Feral hogs caught on camera in North Austin cause concerns for residents

There are some worries about some unwelcome wildlife in North Austin. People living in one neighborhood are concerned by the recent appearance of feral hogs right in their own backyards.

Neighbors say they live on a greenbelt they see their fair share of coyotes and deer but this is the first time wild animals showing up on their property has them worried.

Tom Everard caught the hogs on his front door camera.

"He was digging around through these beds here," Everard says. "Next thing you know we had a whole stream of texts from all the neighbors talking about videos that they’d been picking up."

Feral hogs are not a new problem in Texas. They were brought into the U.S. by settlers hundreds of years ago and got loose. They then started reproducing and the population grew pretty quickly.

Associate Professor and Extension Wildlife Specialist at Texas A&M Agrilife Extension Service John M. Tomeček , Ph.D. says, "You don't have any other animal this large that can reproduce that fast, literally."

Tomeček say reproduction, combined with people moving them around for hunting, led things to be where they are now in the state.

"In the 90s and the early 2000s, you have this kind of pig explosion throughout the state," Tomeček says. "Anecdotally, I would tell you I've heard more issues in the last five or 10 years, especially in the last five."

The damage the hogs can cause is extensive. In early 2020, one Lockhart golf course was at the mercy of them and in 2019, they damaged property in Jonestown.

Feral hogs cause millions of dollars of damage to crops every year as well. Tomeček says along with destroying crops, etc., the hogs can kind of ruin the whole ecosystem. They damage water by destroying the plants around it and increasing the sediment in the water, and they also can introduce pathogens like E.coli. Pigs transmit roughly 25 diseases, about a dozen humans can catch (usually through direct contact though).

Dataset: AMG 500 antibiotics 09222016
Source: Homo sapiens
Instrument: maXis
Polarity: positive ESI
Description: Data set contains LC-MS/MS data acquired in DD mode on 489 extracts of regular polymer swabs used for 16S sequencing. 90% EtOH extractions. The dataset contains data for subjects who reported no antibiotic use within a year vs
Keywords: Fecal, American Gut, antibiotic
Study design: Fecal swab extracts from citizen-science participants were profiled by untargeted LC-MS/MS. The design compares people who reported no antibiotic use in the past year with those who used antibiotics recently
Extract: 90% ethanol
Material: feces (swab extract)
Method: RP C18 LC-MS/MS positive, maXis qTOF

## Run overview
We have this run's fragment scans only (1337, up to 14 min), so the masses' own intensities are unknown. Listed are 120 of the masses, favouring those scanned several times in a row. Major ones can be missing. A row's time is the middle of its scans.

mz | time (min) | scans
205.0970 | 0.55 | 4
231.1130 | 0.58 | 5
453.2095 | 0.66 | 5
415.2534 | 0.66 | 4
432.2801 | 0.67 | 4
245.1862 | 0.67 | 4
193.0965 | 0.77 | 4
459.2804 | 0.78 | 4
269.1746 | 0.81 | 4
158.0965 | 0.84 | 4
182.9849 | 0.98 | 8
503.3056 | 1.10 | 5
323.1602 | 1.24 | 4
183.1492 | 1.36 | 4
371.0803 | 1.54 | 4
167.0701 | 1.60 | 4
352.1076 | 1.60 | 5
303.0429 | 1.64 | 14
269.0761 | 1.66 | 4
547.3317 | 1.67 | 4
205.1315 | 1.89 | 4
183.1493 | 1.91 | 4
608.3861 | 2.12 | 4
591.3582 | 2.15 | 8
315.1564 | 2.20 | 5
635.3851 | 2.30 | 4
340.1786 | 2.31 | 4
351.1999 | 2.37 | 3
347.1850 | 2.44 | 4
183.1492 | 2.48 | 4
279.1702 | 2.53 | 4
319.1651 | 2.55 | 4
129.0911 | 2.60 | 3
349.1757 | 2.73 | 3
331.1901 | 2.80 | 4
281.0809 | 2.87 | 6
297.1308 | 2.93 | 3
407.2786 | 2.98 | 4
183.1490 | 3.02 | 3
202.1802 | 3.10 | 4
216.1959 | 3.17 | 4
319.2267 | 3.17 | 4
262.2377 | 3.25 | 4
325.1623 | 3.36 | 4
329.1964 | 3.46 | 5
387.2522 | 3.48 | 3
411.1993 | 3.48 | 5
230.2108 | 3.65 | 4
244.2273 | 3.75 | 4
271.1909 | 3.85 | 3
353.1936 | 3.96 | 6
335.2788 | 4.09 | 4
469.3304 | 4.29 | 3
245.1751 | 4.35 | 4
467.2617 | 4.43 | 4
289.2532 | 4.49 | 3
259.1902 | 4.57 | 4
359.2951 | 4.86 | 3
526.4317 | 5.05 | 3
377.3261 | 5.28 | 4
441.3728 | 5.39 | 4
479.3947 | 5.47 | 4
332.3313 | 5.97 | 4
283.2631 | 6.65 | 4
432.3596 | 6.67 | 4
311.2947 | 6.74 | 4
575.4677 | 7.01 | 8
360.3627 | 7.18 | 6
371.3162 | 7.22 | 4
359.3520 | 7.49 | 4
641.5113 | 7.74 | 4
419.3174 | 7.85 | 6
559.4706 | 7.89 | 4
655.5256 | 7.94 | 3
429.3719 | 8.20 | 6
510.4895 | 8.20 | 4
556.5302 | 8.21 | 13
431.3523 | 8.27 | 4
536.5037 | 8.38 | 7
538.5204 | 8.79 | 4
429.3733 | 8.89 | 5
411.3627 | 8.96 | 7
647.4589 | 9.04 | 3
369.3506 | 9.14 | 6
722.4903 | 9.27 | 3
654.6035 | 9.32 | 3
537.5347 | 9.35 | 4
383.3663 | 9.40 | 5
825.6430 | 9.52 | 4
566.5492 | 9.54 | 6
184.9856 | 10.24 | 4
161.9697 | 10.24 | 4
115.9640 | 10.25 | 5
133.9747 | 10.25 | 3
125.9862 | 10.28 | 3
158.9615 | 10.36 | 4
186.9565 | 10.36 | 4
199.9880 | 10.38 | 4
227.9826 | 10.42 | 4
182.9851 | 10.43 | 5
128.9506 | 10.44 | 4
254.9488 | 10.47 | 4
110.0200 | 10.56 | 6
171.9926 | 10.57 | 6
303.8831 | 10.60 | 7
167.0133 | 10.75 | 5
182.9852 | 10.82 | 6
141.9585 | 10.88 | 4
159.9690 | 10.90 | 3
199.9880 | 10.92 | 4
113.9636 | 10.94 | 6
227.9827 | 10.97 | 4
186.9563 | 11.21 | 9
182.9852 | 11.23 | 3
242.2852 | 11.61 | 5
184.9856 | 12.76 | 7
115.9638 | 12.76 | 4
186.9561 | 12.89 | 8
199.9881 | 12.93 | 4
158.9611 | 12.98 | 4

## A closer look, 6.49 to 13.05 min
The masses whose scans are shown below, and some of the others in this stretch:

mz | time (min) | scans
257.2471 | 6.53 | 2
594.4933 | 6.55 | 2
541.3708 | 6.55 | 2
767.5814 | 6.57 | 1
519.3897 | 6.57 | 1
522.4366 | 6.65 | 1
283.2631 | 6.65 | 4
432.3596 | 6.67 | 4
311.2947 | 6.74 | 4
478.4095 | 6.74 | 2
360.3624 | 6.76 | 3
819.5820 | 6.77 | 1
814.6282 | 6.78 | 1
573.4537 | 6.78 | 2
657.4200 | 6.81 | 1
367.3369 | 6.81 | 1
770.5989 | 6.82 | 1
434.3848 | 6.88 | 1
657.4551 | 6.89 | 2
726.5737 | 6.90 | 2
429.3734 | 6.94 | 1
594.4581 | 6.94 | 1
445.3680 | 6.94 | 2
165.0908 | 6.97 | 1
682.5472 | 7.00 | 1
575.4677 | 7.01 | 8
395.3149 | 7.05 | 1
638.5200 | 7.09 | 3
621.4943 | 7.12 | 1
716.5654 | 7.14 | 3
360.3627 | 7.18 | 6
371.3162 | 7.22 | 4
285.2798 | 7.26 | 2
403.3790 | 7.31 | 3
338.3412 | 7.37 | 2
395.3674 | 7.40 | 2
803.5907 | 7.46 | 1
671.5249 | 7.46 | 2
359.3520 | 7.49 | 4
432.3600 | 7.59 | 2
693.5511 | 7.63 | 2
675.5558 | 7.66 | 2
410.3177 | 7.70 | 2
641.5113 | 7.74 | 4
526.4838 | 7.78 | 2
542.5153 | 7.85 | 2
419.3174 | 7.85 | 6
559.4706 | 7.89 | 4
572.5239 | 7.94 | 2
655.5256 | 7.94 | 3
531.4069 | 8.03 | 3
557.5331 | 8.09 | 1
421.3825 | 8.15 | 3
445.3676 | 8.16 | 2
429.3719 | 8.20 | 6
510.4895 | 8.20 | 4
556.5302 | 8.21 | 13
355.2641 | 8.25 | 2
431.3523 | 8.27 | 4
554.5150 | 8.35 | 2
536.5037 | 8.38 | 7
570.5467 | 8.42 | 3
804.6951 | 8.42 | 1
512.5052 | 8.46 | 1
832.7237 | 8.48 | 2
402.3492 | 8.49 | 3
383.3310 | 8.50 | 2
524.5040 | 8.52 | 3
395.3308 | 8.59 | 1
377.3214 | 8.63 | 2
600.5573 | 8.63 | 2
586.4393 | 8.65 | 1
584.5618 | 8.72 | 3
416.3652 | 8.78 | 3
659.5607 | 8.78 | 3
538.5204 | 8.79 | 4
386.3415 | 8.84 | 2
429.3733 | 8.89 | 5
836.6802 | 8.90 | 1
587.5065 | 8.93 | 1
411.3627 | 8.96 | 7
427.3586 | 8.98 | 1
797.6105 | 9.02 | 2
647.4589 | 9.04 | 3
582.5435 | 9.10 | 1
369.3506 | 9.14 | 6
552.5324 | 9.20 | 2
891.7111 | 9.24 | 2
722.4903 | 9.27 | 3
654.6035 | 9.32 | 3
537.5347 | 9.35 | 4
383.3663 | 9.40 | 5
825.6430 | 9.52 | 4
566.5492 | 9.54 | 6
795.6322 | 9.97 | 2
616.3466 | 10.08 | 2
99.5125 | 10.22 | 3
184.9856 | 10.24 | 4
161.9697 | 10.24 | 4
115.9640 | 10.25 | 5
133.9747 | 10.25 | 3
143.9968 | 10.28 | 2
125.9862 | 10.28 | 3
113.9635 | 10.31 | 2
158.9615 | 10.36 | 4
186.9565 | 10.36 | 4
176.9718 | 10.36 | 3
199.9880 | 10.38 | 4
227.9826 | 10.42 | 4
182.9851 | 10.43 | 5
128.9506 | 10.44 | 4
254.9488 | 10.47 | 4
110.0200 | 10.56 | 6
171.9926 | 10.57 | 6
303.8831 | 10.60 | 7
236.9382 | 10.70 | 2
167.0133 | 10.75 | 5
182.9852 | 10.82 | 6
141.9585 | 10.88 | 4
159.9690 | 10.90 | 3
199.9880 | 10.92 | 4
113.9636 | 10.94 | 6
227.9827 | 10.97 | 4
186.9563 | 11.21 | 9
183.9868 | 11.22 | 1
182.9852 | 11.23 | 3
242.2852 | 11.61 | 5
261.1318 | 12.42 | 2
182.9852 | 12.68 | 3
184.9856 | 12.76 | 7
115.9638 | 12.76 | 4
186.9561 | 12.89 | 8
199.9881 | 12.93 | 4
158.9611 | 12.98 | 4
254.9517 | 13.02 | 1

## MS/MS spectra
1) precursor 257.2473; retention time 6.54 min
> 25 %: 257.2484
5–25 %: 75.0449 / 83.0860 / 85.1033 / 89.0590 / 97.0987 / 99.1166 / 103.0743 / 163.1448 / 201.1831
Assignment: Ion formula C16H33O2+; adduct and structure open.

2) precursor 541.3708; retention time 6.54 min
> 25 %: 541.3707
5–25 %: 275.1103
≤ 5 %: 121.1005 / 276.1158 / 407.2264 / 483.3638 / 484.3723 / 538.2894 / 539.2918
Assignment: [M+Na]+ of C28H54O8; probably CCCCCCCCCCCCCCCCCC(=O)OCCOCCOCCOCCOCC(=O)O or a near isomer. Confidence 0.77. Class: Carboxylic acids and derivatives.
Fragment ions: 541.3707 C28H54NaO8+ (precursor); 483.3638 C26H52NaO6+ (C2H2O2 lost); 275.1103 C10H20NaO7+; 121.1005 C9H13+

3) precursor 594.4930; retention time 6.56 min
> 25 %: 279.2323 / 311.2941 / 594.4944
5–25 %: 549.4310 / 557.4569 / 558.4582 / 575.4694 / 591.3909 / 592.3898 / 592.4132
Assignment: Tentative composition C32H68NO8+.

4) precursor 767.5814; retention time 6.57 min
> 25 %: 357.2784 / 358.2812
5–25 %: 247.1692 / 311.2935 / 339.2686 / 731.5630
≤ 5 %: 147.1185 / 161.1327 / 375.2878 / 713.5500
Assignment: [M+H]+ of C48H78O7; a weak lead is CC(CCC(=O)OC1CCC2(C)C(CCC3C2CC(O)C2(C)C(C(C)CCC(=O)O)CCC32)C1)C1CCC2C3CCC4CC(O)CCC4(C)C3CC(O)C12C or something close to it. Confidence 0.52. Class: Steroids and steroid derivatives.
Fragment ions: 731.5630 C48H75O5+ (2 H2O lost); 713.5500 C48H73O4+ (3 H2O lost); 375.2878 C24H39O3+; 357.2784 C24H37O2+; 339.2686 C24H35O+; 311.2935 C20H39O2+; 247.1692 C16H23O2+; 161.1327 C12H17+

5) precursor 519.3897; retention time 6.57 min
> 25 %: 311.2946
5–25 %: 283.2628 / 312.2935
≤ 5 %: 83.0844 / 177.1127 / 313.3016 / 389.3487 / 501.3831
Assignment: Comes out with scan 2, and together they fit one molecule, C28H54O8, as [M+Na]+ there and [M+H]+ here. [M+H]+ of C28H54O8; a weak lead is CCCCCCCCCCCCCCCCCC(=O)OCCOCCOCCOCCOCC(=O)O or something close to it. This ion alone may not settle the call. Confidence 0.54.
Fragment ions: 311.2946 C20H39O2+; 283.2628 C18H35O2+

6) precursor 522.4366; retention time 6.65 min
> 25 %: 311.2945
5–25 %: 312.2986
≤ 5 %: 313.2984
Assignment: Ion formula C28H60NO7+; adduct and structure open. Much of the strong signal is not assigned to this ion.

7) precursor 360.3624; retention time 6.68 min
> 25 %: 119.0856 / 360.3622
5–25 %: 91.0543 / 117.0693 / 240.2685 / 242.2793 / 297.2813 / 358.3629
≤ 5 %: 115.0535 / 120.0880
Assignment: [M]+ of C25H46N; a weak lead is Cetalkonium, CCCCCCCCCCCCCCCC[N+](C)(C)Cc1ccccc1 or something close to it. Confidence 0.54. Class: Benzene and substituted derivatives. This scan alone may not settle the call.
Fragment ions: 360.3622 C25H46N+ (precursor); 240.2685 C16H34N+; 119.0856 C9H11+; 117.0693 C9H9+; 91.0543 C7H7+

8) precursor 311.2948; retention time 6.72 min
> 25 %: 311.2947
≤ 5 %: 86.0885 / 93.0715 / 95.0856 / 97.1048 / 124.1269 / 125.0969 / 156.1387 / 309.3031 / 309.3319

Tomeček says the hogs are "incredibly efficient at surviving" because they can deal with severe weather, aren't picky eaters, and are very intelligent. 

"It shouldn't come as any surprise that we're seeing them more and more in urban areas." Tomeček says. "They're going to spend time in those bottom areas, those creeks, and anywhere that there's good habitat and then they're going to come out to forage and feed, especially when we get into the summer time."

On private property, landowners can potentially trap or shoot the hogs but there are many regulations and if you're in the city limits options are very limited.

"A few friends have reached out and contacted the city and they basically said if he’s there and causing a problem you can call and maybe they’ll send the police? But we haven’t really heard, like there’s no actual action that they’re taking at this point, so anything to help," Everard says.

FOX 7 Austin reached out to the City of Austin and it said that if you see a feral hog you should stay in the house or your car until the hog leaves. Don't try to interact with it because of its possible aggressive nature.

New feral hog contraceptive aims to curb population over time
Feral hogs cause damage at Lockhart State Park golf course
Video captures feral hogs rummaging through northeast Austin neighborhood
Jonestown family says feral hogs are terrorizing their yard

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